The lowest-paying occupational groups were food preparation and serving related; farming, fishing, and forestry; personal care and service; building and grounds cleaning and maintenance; and healthcare support occupations. Annual mean wages for these groups ranged from $21,580 for food preparation and serving related occupations to $28,300 for healthcare support occupations. With few exceptions, the detailed occupations in these groups had below-average wages. For example, occupational therapy assistants and physical therapy assistants were the only healthcare support occupations with mean wages above the U.S. all-occupations mean.
Among 665,850 employed persons in the District of Columbia in May 2013, there were about 3,370 political scientists—accounting for 50.6 out of every 10,000 jobs in the District of Columbia. In all of the United States there were 5,570 political scientists employed out of a total of 132,588,810 employed people—meaning less than 1 (0.42) out of every 10,000 jobs in America were political scientists. The ratio that compares the concentration of employment in a defined area (in this case, the District of Columbia) to that of a larger area (the United States) is referred to by the Bureau of Labor Statistics as the “location quotient.”

Click here for interactive version
The location quotient of political scientists in the District of Columbia is 50.6 divided by 0.42 (the location quotient of political scientists in the United States), which equals about 120.5—indicating there are about 120.5 times as many political scientists per 10,000 total employed people in the District of Columbia as in the United States as a whole.
These data are from the Occupational Employment Statistics program. To learn more, see, “Occupational Employment and Wages — May 2013” (HTML) (PDF), news release USDL-14-0528.

Interactive Map Detailing Growth Of Top Industries In 100 Most Populous U.S. Metros

February 13, 2014

By: Rob Sentz

Click here to see the interactive map
Which industries are the top drivers of job growth for each of the 100 largest U.S. markets? Which metros have added the most jobs post-recession? Which metros have the biggest concentration of jobs in healthcare, technology, construction, manufacturing, energy and other top fields?
The U.S. economy is composed of hundreds of industries that are spread across thousands of counties, and the interactions of these industries are huge engines for job formation and economic prosperity.
CareerBuilder and EMSI have teamed up to create a powerful interactive map that applies big data to visualize the enormous size, scope and diversity of the U.S. economy. The map uses EMSI’s rich labor market database of over 90 national and state employment resources to identify key industries that are driving job growth for the 100 most populous U.S. metros. 1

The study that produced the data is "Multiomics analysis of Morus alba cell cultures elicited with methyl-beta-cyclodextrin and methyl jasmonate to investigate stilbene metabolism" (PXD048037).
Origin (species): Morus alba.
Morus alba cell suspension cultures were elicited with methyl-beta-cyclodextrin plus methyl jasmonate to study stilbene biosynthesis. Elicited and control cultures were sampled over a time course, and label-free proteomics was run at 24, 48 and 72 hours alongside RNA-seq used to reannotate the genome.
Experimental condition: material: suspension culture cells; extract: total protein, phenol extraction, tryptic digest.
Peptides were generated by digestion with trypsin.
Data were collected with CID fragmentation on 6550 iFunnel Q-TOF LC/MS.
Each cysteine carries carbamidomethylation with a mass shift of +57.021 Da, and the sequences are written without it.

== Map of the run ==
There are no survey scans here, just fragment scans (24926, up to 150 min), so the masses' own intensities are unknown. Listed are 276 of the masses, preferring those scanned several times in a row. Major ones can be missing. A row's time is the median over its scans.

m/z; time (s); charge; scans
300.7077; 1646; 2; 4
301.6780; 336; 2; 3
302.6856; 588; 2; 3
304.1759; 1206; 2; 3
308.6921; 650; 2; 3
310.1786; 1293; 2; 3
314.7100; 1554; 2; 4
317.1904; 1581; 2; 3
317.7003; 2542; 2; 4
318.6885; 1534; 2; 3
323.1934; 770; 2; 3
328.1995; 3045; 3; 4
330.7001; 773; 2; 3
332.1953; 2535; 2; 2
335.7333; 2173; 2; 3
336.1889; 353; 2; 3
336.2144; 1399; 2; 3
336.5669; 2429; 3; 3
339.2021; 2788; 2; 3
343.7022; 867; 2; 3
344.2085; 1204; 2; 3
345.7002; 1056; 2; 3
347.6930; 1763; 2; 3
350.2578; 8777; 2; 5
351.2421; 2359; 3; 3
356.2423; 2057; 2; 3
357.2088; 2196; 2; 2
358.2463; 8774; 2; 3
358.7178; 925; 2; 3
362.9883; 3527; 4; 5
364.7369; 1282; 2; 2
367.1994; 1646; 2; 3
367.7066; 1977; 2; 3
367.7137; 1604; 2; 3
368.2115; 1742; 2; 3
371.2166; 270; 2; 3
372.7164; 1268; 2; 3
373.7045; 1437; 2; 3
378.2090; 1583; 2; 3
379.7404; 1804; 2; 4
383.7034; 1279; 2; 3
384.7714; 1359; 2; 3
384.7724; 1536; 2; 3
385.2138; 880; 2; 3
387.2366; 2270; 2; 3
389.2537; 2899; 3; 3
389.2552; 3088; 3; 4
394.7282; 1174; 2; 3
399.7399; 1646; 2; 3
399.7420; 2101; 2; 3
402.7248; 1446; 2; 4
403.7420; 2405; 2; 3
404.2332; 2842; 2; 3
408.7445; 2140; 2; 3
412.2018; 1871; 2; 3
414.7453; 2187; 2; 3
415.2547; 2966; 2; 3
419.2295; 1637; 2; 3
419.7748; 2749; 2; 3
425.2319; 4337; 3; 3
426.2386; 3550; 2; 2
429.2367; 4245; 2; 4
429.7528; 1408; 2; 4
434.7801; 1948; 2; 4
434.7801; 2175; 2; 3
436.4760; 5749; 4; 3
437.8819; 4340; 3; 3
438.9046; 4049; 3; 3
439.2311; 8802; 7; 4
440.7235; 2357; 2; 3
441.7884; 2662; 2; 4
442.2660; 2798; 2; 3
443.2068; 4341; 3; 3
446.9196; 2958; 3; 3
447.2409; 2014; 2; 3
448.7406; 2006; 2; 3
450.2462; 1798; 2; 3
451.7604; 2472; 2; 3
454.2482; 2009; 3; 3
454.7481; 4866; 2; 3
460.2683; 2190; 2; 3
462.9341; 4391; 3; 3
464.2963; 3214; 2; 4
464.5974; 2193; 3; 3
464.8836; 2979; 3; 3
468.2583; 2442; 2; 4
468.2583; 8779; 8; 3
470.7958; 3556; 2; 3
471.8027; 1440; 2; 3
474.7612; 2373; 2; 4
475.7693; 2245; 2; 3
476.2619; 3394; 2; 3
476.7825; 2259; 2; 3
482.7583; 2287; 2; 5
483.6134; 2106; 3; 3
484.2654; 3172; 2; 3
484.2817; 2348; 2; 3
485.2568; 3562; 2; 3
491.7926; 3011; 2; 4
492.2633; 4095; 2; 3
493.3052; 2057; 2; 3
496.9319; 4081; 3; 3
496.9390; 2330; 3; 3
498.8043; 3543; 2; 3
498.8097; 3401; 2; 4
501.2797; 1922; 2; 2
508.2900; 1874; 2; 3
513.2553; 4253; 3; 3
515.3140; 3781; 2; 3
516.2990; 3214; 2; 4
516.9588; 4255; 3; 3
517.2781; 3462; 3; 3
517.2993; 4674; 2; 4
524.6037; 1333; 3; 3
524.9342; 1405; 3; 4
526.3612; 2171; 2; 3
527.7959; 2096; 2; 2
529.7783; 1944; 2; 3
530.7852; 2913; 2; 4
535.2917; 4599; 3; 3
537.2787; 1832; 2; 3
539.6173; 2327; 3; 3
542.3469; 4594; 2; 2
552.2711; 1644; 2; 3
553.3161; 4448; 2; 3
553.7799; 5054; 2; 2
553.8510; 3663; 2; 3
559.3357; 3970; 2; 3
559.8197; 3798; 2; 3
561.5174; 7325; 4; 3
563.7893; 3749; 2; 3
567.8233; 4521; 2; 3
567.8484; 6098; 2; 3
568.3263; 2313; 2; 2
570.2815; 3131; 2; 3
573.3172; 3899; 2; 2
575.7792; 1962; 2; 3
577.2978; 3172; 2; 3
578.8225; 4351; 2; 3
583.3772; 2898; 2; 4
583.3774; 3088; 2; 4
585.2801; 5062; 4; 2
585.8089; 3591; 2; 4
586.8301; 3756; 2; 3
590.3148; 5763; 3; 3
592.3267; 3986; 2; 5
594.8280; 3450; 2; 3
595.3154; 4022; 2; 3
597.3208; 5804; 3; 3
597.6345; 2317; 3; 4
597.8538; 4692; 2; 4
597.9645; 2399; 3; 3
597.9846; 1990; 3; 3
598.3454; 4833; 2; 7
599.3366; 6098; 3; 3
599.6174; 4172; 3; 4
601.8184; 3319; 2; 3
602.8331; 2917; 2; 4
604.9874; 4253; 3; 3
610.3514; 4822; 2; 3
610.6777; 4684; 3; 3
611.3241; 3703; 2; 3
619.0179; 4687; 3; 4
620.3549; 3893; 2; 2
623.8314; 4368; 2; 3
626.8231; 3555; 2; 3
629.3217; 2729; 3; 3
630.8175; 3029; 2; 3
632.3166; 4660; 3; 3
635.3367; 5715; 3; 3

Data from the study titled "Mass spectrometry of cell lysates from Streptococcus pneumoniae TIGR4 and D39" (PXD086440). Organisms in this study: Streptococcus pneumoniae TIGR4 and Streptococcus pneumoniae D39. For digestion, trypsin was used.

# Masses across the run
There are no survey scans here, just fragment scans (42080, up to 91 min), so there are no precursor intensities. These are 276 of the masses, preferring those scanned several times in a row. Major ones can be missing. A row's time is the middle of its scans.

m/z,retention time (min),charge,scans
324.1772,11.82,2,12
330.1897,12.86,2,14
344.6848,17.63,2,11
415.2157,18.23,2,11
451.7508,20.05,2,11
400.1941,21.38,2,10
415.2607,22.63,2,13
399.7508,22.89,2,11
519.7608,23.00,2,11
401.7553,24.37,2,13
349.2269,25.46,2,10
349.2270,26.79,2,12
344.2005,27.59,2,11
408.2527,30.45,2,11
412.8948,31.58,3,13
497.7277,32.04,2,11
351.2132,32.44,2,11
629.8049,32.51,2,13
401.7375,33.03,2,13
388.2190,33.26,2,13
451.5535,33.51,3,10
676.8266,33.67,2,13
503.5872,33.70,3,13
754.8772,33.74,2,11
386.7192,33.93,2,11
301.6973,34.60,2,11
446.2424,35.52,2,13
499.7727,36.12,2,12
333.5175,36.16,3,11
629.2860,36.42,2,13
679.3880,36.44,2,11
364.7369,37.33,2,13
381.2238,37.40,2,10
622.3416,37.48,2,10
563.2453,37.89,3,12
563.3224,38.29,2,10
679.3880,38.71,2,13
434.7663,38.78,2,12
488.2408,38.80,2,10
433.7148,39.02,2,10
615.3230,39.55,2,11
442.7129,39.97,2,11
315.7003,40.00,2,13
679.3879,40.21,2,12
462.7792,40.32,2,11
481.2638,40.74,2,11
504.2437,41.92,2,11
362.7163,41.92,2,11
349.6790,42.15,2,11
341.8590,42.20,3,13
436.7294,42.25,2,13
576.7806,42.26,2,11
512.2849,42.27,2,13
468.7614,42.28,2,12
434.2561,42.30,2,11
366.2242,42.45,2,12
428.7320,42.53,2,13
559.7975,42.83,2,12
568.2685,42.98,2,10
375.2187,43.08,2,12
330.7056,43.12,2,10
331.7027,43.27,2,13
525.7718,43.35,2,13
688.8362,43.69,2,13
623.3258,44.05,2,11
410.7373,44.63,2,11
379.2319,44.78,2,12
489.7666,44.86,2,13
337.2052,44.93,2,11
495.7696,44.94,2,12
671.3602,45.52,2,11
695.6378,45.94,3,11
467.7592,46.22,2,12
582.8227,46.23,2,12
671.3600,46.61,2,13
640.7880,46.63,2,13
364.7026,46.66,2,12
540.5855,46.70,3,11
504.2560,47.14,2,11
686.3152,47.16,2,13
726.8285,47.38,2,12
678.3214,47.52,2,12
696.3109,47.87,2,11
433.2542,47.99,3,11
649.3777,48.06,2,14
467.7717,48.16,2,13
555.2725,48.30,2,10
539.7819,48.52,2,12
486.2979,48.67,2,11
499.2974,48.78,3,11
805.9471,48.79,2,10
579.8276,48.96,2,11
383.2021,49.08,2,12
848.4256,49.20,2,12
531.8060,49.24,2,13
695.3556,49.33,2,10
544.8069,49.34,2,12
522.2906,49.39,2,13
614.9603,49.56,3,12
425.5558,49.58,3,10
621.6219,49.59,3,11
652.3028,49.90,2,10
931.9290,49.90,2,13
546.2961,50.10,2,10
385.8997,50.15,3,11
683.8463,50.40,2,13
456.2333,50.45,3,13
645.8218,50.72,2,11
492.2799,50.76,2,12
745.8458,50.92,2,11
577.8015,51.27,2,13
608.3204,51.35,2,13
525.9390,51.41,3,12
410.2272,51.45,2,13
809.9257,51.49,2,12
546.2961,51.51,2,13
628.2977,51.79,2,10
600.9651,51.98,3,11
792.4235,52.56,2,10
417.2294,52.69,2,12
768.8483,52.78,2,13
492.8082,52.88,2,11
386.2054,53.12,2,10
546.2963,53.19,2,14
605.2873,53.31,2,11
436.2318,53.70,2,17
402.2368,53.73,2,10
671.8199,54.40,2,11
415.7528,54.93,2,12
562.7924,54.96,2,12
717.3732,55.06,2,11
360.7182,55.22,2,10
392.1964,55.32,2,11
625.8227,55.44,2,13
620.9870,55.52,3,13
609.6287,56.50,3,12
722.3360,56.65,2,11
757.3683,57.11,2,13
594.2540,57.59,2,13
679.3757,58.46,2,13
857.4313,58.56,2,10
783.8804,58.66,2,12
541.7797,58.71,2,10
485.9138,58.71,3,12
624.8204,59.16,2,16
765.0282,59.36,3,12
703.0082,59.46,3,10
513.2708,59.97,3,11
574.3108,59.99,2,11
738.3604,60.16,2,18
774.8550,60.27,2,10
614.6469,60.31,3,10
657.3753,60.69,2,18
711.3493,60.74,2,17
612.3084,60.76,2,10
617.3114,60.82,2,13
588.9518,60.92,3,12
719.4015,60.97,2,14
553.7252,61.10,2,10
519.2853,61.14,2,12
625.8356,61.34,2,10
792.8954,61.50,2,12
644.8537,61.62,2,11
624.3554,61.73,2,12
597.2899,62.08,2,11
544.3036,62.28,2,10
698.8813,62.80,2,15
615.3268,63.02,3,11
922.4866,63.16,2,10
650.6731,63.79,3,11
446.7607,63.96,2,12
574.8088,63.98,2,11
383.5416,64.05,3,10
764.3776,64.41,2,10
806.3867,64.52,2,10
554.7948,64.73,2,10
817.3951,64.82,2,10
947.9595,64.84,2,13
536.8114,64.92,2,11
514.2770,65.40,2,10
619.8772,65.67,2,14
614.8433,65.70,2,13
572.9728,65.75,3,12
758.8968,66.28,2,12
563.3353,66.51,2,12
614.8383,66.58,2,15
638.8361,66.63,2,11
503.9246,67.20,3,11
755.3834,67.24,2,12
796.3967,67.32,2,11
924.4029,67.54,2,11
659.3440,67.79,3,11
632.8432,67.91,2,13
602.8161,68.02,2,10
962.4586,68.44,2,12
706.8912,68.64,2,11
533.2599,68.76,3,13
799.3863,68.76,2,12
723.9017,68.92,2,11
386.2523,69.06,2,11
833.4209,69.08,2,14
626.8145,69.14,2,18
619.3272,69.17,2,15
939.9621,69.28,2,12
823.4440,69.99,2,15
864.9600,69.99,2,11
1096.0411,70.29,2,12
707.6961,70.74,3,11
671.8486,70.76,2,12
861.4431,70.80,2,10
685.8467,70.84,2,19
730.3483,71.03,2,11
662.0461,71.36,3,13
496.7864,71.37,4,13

Viewers can click on each metro and the map reveals 10 of the most important detailed industries for that location, based on number of 2013 jobs, job growth since 2010 and job concentration. From well-known economic forces (e.g., finance in New York City and aerospace products and parts manufacturing in Seattle) to emerging sectors (e.g., motor vehicle body and trailer manufacturing in Nashville and data processing and hosting in San Antonio), the map provides comprehensive – and often surprising – insights.
Viewers can also click on an industry menu to see a list of metros where a specific industry is a major economic driver.
“Since 2010, the national workforce has grown four percent, but more than 40 large metros have eclipsed the national growth rate,” said Matt Ferguson, CEO of CareerBuilder. “These are metros with a strong concentration of computer systems design, software publishing and data processing and hosting firms. These are metros benefiting from the resurgence in U.S. manufacturing, and the nation’s need to find new energy sources and expand healthcare services.”
In a separate study of the same 100 metros, CareerBuilder and EMSI discovered which metros have added the most jobs per capita post-recession:


1. Salt Lake City, UT – added over 62,000 jobs since 2010, up 9% (534 new jobs per 10,000 people)
Originally a farming community, Salt Lake City has grown into an industrial center for the state. Industries that have experienced strong job growth in this metro include electronic shopping and mail order houses (up 43%), software publishing (up 28%), specialized freight trucking (up 23%) and credit intermediation (up 22%).
2. Grand Rapids-Wyoming, MI – added over 39,000 jobs since 2010, up 10% (513 new jobs per 10,000 people)

This manufacturing heavyweight has benefited from the rebound of production jobs after the recession. The metro saw job increases in various manufacturing segments such as plastics product (up 35%), motor vehicle parts (up 33%), metalworking machinery (up 30%) and office furniture (up 12%). Hospitals also accounted for an upswing in jobs (up 16%).
3. San Jose-Sunnyvale-Santa Clara, CA – added over 91,000 jobs since 2010, up 10% (498 new jobs per 10,000 people)
It’s no surprise that software publishing (up 30%), computer systems design (up 19%), data processing and hosting (up 16%), computer manufacturing (up 12%) and scientific research (up 9%) are big contributors to employment for this Silicon Valley metro.
4. Austin-Round Rock- San Marcos, TX – added over 90,000 jobs since 2010, up 11% (488 new jobs per 10,000 people)

Austin has made a name for itself as a technology and business hub, fueling job growth in management, scientific and consulting services (up 35%), computer systems design (up 35%), data processing and hosting (up 35%) and semiconductor manufacturing (up 17%).